Rigor mortis is the stiffening of muscles in any dead species within the first 24-hours after the animal is harvested. In those 24 hours the meat stiffens so much that the corpse is hard to move or manipulate. Within that time, the meat eventually starts to relax and natural enzymes in the meat start to breakdown the collagen and the complex proteins. Allowing the process to work its magic will make your meat very tender and more flavorful.

Improper transportation of harvested animals.

Transportation

  • Keep the carcass cool during transport, having followed all the recommended field dressing and cooling guidelines.
  • Do not tie a deer carcass across the hood of your car or put it in your trunk when it is still warm.
  • Be sure to keep the carcass cool until it reaches the locker plant. Keep the carcass out of direct sunlight and allow for adequate air circulation.

Additional (and interesting) information

  • Based on the results of a poll, the most common reason hunters donate the meat from their hunt is because they question the manner in which they took it; they are unsure whether the meat is spoiled.
  • Many people don’t understand pH levels and how that affects their harvest. Blood and water have nearly the same pH level of 7 or 7.5 therefore neither will attract more insects, but flies and other insects are attracted to pH levels of 6 or higher (not just blood for blood’s sake). Flies prefer 6.5 to 8 pH to lay eggs, but the higher the pH the better for the flies and bacterial growth.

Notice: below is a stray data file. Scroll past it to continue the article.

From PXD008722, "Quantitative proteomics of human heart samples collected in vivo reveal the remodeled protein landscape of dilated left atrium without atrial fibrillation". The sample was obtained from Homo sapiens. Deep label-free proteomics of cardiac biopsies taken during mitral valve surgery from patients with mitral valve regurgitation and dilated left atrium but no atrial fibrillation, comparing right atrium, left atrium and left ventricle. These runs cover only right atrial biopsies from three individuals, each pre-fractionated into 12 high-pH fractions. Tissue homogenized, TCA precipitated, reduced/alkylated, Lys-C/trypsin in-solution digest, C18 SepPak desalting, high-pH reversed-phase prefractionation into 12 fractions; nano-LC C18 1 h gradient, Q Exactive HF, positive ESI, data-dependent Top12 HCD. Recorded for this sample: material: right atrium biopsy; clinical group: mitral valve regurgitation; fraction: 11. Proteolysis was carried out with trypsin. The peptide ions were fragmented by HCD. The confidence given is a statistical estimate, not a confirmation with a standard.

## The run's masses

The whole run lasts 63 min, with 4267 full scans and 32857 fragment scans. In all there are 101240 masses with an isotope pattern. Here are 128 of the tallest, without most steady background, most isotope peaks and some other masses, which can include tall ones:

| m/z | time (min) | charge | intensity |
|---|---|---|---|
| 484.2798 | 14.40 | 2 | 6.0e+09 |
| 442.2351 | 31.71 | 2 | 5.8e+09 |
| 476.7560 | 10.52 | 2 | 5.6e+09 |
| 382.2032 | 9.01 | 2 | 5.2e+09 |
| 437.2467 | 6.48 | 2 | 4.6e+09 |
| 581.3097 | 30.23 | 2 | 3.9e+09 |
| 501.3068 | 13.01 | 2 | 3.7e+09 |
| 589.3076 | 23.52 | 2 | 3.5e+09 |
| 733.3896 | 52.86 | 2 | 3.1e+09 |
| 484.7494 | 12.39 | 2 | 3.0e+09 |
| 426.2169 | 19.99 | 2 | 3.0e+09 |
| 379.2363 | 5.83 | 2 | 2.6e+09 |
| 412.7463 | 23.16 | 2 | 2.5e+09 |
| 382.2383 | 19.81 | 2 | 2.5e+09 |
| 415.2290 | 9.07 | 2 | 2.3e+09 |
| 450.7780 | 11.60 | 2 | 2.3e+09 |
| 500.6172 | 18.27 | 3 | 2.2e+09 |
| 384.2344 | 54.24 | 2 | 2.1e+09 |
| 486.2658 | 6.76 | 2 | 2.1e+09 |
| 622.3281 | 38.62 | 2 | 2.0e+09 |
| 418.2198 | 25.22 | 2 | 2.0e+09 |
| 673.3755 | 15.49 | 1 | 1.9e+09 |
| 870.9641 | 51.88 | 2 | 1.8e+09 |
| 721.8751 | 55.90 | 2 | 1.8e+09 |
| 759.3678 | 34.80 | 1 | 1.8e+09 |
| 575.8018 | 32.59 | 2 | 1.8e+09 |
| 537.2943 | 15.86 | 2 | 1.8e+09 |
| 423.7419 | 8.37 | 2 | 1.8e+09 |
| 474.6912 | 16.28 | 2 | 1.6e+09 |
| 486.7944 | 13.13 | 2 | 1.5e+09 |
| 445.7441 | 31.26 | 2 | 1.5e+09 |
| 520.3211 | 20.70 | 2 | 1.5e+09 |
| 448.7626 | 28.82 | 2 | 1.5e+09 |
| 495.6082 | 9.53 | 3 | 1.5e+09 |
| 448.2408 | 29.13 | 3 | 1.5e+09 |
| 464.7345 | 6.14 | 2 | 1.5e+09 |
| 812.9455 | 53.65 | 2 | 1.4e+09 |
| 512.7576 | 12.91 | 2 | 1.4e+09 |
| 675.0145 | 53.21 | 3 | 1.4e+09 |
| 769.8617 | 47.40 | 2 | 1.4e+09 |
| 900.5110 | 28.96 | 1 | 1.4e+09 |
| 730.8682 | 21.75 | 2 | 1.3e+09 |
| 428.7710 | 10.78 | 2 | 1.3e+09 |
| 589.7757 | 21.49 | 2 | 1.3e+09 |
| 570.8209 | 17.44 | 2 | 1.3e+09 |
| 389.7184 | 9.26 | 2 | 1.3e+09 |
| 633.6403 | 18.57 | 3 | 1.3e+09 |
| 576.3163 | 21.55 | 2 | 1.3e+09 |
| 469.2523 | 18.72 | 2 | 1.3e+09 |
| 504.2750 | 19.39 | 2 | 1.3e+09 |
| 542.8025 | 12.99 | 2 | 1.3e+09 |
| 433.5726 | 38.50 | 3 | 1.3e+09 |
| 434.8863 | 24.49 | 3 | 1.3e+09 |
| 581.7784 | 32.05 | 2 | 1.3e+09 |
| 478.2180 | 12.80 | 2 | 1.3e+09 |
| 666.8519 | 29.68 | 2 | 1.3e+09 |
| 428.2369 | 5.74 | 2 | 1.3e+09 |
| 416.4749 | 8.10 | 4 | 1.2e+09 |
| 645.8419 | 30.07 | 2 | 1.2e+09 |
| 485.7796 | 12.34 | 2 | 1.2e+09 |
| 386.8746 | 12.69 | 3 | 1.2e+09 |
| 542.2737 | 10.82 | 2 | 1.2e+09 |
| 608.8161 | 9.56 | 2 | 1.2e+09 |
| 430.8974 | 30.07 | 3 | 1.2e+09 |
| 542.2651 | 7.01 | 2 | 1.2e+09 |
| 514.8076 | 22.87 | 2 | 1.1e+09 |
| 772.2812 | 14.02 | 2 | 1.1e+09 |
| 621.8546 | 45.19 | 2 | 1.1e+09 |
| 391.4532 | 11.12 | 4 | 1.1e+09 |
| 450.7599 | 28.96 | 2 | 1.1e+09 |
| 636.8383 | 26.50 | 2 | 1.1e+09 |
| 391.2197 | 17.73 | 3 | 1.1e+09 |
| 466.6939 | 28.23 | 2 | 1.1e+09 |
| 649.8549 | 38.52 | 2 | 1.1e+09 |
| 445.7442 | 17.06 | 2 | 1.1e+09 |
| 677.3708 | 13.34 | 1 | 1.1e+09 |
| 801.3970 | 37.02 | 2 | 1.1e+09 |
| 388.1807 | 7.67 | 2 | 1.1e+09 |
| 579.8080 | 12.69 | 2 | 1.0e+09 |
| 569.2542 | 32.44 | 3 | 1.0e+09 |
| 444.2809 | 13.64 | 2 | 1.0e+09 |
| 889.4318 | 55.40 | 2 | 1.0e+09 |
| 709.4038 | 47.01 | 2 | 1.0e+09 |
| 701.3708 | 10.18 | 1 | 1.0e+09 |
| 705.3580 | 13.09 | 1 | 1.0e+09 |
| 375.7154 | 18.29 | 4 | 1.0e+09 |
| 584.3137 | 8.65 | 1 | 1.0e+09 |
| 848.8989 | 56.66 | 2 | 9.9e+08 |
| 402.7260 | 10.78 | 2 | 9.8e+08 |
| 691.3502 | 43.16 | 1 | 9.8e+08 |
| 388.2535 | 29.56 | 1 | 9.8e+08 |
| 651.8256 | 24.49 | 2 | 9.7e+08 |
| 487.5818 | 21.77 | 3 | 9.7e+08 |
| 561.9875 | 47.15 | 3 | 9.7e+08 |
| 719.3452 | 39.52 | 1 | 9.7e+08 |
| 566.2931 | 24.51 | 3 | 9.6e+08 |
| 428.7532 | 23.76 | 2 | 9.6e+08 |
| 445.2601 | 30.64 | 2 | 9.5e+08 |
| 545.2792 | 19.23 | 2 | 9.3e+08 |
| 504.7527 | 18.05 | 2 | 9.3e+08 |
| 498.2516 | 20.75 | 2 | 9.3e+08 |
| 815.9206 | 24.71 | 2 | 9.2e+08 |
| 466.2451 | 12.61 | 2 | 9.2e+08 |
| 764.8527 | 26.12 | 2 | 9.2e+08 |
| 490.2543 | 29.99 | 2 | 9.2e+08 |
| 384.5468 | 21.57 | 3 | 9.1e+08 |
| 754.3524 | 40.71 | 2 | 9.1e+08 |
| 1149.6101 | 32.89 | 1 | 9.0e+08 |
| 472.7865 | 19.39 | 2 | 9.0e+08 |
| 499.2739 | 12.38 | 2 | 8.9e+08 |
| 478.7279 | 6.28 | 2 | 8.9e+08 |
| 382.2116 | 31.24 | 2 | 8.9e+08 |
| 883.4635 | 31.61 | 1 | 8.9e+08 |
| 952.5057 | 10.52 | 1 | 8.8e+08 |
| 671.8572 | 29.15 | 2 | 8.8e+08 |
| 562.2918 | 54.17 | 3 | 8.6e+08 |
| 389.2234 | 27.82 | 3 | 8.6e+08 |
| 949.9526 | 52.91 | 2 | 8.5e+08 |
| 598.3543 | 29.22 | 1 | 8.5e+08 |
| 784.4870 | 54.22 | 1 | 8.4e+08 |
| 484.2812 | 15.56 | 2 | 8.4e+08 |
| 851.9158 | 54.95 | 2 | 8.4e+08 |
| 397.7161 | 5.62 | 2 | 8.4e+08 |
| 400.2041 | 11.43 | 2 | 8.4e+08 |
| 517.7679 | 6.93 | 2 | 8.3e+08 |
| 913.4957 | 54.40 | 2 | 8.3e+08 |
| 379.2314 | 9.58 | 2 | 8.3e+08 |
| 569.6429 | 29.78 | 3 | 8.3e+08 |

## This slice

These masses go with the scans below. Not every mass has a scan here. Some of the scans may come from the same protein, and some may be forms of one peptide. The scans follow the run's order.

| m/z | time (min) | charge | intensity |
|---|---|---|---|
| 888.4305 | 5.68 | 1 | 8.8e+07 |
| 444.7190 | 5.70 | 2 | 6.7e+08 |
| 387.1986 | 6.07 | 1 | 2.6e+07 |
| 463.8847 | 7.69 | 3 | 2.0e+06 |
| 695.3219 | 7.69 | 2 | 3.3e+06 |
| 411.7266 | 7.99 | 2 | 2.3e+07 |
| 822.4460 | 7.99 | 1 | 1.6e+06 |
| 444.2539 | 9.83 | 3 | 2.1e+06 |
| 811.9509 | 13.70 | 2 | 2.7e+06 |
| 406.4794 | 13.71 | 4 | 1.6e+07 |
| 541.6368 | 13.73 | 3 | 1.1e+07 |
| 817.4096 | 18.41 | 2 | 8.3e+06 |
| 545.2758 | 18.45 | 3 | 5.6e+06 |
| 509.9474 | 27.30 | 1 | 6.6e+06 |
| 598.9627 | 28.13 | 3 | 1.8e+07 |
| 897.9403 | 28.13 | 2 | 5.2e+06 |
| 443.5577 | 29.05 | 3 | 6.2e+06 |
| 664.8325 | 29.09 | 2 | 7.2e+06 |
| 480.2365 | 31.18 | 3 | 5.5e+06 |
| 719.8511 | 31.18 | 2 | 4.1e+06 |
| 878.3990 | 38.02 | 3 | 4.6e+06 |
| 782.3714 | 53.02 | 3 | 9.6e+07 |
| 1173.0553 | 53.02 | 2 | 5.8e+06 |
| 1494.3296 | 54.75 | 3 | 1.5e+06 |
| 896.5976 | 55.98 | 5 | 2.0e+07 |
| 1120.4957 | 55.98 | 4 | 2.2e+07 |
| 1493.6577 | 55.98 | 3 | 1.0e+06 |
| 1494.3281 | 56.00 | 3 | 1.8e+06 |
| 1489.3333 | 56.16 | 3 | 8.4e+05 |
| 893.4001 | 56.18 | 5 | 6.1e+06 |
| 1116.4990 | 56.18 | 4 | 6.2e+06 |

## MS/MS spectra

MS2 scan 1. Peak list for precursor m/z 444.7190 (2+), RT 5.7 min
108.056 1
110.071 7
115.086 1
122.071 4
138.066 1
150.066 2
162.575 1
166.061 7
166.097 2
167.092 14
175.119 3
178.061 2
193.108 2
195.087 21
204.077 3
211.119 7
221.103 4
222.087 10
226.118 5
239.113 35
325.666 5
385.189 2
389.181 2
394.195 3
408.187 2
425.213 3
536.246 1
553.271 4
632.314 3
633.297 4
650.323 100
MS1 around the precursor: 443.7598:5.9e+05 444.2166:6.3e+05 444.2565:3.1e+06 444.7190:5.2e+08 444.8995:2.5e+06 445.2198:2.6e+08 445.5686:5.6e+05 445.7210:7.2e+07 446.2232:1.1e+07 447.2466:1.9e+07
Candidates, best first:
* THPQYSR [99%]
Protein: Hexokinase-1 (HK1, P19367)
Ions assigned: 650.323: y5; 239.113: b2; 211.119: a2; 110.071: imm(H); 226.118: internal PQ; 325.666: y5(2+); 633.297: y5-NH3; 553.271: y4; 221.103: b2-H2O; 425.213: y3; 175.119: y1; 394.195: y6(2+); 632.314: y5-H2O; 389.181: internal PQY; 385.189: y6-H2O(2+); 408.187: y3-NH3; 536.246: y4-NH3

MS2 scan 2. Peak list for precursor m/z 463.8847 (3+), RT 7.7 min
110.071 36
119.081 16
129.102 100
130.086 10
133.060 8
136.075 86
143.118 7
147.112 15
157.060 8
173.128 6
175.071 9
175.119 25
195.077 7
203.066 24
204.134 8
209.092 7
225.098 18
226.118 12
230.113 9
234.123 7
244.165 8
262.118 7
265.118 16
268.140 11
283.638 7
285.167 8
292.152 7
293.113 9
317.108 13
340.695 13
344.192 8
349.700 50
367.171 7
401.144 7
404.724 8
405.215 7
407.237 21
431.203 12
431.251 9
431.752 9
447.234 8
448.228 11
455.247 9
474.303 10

• Insects and bacteria are sensitive to acidity (the lower the pH the greater the acidity). Glass uses and produces an antimicrobial spray similar to that used in the slaughter industry. The spray reduces the pH level to 1.1 on contact.
  • Most people don’t use microbial sprays because they don’t know about it. But by treating the animal with the spray, you start the preservation process in the field.

Steve has witnessed multiple instances of improper transportation of harvested animals over the years. One hot day in September Glass saw a guy transporting an elk wrapped only in tarp on top of a Durango who drove from Colorado to Oklahoma. He arrived at the taxidermist who is Glass’s acquaintance and sure enough, the elk was stinking and rotting.

Witnessing incidents such as these and speaking with many uninformed hunters is what inspired Glass to create the Trophy Bag Kooler. Glass is simply a passionate hunter who is passionate about his food also. Find out much more information on his website here.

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Photo courtesy of Steve Glass